Benjamin Franklin once said, “Either write something worth reading, or do something worth writing.” Before writing this blog post, I published another one before this, and then decided to unpublish it ten minutes after. In the following paragraphs, I shall explain my reasons for doing so, but know that if it weren’t for that blog post, there wouldn’t be any lessons to be learned now. The deleted blog post concerned was a product of my active, and in this case, my rather unimpressive imagination. The main theme I had in mind was to make humans look superior to aliens, or at the very least to make aliens look inferior to humans. In my mind, I thought it was hilarious, original, and creative. Everybody knows what Martians are. They’re our alien counterpart in Mars. Yes, it’s going to work, I thought. While writing the blog post I considered including some things for effect, things from my past that I never would have thought about sharing publicly save for my very own memoir that I soon hope to write and publish. Despite my apprehensions, I still included it in the deleted blog post that I named “Racing Thoughts Of A Bipolar Writer No. 3: On Reading, Aliens, And Honest Recollections.”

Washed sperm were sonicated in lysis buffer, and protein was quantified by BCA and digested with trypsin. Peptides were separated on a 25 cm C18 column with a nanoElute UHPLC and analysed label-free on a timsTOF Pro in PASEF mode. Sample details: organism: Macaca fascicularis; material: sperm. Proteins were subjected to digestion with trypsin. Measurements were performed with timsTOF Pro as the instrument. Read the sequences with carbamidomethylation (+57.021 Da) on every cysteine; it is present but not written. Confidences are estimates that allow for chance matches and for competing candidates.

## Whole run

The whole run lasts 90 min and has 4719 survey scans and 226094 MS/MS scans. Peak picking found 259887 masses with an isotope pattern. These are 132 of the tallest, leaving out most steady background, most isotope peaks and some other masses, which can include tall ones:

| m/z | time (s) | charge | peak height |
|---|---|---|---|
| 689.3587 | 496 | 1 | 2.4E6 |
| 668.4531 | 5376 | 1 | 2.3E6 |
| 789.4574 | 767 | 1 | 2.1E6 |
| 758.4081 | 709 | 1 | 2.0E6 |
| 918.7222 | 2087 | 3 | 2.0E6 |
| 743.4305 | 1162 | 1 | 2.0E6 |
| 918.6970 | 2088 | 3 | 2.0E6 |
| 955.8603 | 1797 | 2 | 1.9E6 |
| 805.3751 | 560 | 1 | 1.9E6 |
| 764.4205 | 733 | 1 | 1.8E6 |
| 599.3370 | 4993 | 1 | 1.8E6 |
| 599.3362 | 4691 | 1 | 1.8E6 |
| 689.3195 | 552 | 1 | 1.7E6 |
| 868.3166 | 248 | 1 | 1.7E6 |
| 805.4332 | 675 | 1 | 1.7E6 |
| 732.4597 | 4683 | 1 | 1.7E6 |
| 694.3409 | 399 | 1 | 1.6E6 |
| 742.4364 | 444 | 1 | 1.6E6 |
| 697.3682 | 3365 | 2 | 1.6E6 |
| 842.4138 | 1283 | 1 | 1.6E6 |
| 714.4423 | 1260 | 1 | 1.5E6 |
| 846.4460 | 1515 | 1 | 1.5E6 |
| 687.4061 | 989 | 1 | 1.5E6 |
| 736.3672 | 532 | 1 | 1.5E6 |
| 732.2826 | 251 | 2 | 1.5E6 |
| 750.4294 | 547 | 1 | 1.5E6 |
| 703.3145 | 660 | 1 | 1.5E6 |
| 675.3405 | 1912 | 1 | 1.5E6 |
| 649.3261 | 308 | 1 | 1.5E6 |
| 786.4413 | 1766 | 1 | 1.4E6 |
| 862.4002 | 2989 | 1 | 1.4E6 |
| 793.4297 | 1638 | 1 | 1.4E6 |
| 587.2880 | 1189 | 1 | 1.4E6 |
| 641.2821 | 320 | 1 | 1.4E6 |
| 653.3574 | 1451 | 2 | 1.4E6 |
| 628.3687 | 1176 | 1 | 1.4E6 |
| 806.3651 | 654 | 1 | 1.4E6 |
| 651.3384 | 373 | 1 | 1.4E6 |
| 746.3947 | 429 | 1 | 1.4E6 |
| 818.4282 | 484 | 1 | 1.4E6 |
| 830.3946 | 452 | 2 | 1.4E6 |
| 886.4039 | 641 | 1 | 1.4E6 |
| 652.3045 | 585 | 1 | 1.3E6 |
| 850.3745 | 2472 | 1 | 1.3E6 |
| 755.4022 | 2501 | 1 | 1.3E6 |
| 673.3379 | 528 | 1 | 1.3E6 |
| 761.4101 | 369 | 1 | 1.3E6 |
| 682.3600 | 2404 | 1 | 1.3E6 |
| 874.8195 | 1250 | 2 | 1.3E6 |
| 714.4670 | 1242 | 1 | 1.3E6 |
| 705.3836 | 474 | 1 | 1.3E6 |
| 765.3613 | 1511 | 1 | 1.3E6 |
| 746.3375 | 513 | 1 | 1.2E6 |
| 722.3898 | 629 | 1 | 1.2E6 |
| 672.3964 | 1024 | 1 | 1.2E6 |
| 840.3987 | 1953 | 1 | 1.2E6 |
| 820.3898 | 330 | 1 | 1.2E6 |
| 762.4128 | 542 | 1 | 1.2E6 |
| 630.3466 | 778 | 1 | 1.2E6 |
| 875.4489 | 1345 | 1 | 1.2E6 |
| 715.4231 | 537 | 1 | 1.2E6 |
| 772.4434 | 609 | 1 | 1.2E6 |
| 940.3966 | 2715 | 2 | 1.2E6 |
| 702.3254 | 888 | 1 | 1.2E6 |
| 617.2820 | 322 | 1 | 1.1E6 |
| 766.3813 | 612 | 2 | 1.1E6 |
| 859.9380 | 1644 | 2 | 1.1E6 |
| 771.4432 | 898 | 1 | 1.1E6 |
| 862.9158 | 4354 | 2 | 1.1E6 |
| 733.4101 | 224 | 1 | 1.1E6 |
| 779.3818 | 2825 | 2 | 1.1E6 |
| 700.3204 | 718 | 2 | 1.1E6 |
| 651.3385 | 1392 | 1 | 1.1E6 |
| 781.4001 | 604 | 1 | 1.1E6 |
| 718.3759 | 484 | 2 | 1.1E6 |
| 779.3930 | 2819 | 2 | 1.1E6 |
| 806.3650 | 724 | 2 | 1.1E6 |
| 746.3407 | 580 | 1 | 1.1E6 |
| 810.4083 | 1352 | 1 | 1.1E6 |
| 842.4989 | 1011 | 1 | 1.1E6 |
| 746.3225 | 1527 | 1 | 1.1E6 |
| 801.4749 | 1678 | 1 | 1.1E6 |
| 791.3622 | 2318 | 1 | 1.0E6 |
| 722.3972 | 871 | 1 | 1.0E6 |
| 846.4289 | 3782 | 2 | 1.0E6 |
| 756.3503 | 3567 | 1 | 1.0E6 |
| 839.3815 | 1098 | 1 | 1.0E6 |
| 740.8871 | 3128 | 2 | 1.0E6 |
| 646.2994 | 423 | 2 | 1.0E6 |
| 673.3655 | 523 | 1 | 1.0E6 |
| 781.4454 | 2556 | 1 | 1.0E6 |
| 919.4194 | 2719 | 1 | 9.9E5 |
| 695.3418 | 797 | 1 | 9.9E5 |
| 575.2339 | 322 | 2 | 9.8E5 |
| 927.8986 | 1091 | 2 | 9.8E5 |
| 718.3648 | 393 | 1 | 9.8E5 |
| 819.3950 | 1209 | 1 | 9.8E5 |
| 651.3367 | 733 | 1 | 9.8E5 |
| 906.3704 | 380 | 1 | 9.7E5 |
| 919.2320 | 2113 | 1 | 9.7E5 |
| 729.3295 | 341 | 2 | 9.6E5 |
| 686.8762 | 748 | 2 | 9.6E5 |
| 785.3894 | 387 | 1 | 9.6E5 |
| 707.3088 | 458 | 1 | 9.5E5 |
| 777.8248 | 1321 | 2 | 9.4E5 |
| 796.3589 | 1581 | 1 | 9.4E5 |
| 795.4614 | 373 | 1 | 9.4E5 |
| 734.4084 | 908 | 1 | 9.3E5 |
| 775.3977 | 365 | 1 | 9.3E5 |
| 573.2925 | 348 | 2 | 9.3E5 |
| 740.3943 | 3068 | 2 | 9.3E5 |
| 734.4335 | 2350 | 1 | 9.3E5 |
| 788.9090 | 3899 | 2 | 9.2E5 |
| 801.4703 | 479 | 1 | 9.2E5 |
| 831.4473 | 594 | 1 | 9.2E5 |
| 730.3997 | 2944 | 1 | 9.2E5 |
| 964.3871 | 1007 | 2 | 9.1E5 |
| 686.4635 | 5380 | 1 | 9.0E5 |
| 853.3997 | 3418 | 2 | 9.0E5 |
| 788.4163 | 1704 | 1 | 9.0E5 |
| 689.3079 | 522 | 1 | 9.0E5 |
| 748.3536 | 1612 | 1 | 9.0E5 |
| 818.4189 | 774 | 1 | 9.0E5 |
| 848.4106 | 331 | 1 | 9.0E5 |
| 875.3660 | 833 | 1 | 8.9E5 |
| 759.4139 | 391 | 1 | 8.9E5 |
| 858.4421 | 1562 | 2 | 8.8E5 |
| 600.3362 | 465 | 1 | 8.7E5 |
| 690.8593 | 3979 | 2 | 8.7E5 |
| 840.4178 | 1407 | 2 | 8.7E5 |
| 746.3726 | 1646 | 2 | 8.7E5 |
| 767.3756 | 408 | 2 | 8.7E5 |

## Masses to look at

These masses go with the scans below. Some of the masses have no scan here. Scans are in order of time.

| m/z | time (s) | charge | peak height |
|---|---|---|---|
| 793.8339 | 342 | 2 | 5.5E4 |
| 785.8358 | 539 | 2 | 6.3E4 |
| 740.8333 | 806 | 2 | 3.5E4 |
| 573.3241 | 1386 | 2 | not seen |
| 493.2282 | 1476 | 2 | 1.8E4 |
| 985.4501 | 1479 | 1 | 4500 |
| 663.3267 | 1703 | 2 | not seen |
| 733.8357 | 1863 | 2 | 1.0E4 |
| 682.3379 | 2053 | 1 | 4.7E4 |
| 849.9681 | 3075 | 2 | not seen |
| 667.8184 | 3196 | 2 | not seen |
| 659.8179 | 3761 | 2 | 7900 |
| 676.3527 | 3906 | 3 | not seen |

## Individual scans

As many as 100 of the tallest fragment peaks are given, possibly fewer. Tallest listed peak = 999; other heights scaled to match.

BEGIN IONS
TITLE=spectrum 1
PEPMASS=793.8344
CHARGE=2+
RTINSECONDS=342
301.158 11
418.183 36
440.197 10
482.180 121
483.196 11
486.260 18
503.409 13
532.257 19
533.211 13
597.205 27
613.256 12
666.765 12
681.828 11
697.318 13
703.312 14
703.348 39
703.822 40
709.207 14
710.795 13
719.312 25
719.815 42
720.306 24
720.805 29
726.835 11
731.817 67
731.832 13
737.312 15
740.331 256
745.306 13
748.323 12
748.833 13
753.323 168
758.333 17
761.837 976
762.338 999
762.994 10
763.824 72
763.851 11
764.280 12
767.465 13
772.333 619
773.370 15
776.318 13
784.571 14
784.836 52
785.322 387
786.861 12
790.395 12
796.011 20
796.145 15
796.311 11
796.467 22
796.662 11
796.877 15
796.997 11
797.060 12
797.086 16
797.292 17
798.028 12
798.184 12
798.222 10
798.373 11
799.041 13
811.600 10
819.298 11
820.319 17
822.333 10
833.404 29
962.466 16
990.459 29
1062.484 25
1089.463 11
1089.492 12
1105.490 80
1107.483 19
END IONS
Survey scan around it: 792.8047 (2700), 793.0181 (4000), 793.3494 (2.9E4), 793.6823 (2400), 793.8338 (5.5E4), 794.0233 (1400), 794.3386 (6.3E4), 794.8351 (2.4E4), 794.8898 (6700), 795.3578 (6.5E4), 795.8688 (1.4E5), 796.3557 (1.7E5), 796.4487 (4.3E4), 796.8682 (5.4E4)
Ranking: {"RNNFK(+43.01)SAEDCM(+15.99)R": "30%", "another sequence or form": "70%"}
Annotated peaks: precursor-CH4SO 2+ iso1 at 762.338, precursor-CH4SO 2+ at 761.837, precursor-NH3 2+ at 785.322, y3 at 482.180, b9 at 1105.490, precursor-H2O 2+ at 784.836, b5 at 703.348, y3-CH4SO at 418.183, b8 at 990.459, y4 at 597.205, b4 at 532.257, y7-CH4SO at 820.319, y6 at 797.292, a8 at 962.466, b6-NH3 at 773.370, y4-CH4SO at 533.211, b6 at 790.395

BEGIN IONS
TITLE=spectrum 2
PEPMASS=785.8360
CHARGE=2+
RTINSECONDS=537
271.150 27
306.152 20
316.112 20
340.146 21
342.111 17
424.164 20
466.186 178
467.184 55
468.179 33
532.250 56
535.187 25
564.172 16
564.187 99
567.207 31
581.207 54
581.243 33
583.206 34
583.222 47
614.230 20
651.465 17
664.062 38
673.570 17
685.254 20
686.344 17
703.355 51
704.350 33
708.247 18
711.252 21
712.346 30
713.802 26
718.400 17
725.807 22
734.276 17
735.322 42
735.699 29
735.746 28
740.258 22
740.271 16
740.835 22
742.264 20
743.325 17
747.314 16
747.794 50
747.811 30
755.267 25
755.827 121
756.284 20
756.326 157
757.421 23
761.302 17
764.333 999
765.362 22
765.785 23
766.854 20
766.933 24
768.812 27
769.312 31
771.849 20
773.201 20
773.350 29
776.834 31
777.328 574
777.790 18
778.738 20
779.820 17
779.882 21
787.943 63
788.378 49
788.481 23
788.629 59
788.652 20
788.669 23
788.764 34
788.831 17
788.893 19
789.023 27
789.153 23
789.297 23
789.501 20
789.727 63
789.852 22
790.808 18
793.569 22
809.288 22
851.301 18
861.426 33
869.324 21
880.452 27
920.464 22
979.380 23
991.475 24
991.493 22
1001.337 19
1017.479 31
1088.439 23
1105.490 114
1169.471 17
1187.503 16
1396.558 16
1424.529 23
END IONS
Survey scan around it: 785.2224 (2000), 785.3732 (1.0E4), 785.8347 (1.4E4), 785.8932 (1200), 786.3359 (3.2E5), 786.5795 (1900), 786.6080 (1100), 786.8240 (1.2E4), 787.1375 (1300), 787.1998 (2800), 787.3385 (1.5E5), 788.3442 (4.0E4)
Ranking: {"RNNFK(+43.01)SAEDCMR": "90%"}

At the time, it seemed like a great idea. I thought it could work, and it could quite possibly be my funniest work yet. I was wrong. I realized quickly that there was nothing hilarious, original, and creative about it. It was, in truth, rather dull, unoriginal, and uncreative. I tried too hard to make it work that the whole thing, after having read it and given it some real thought, felt even to me, contrived, constipated, and corny.
It didn’t take a genius to see what was wrong with it. Thank God not many people had read it as I had deleted it just as quickly as I had published it. Here are my reasons for doing so: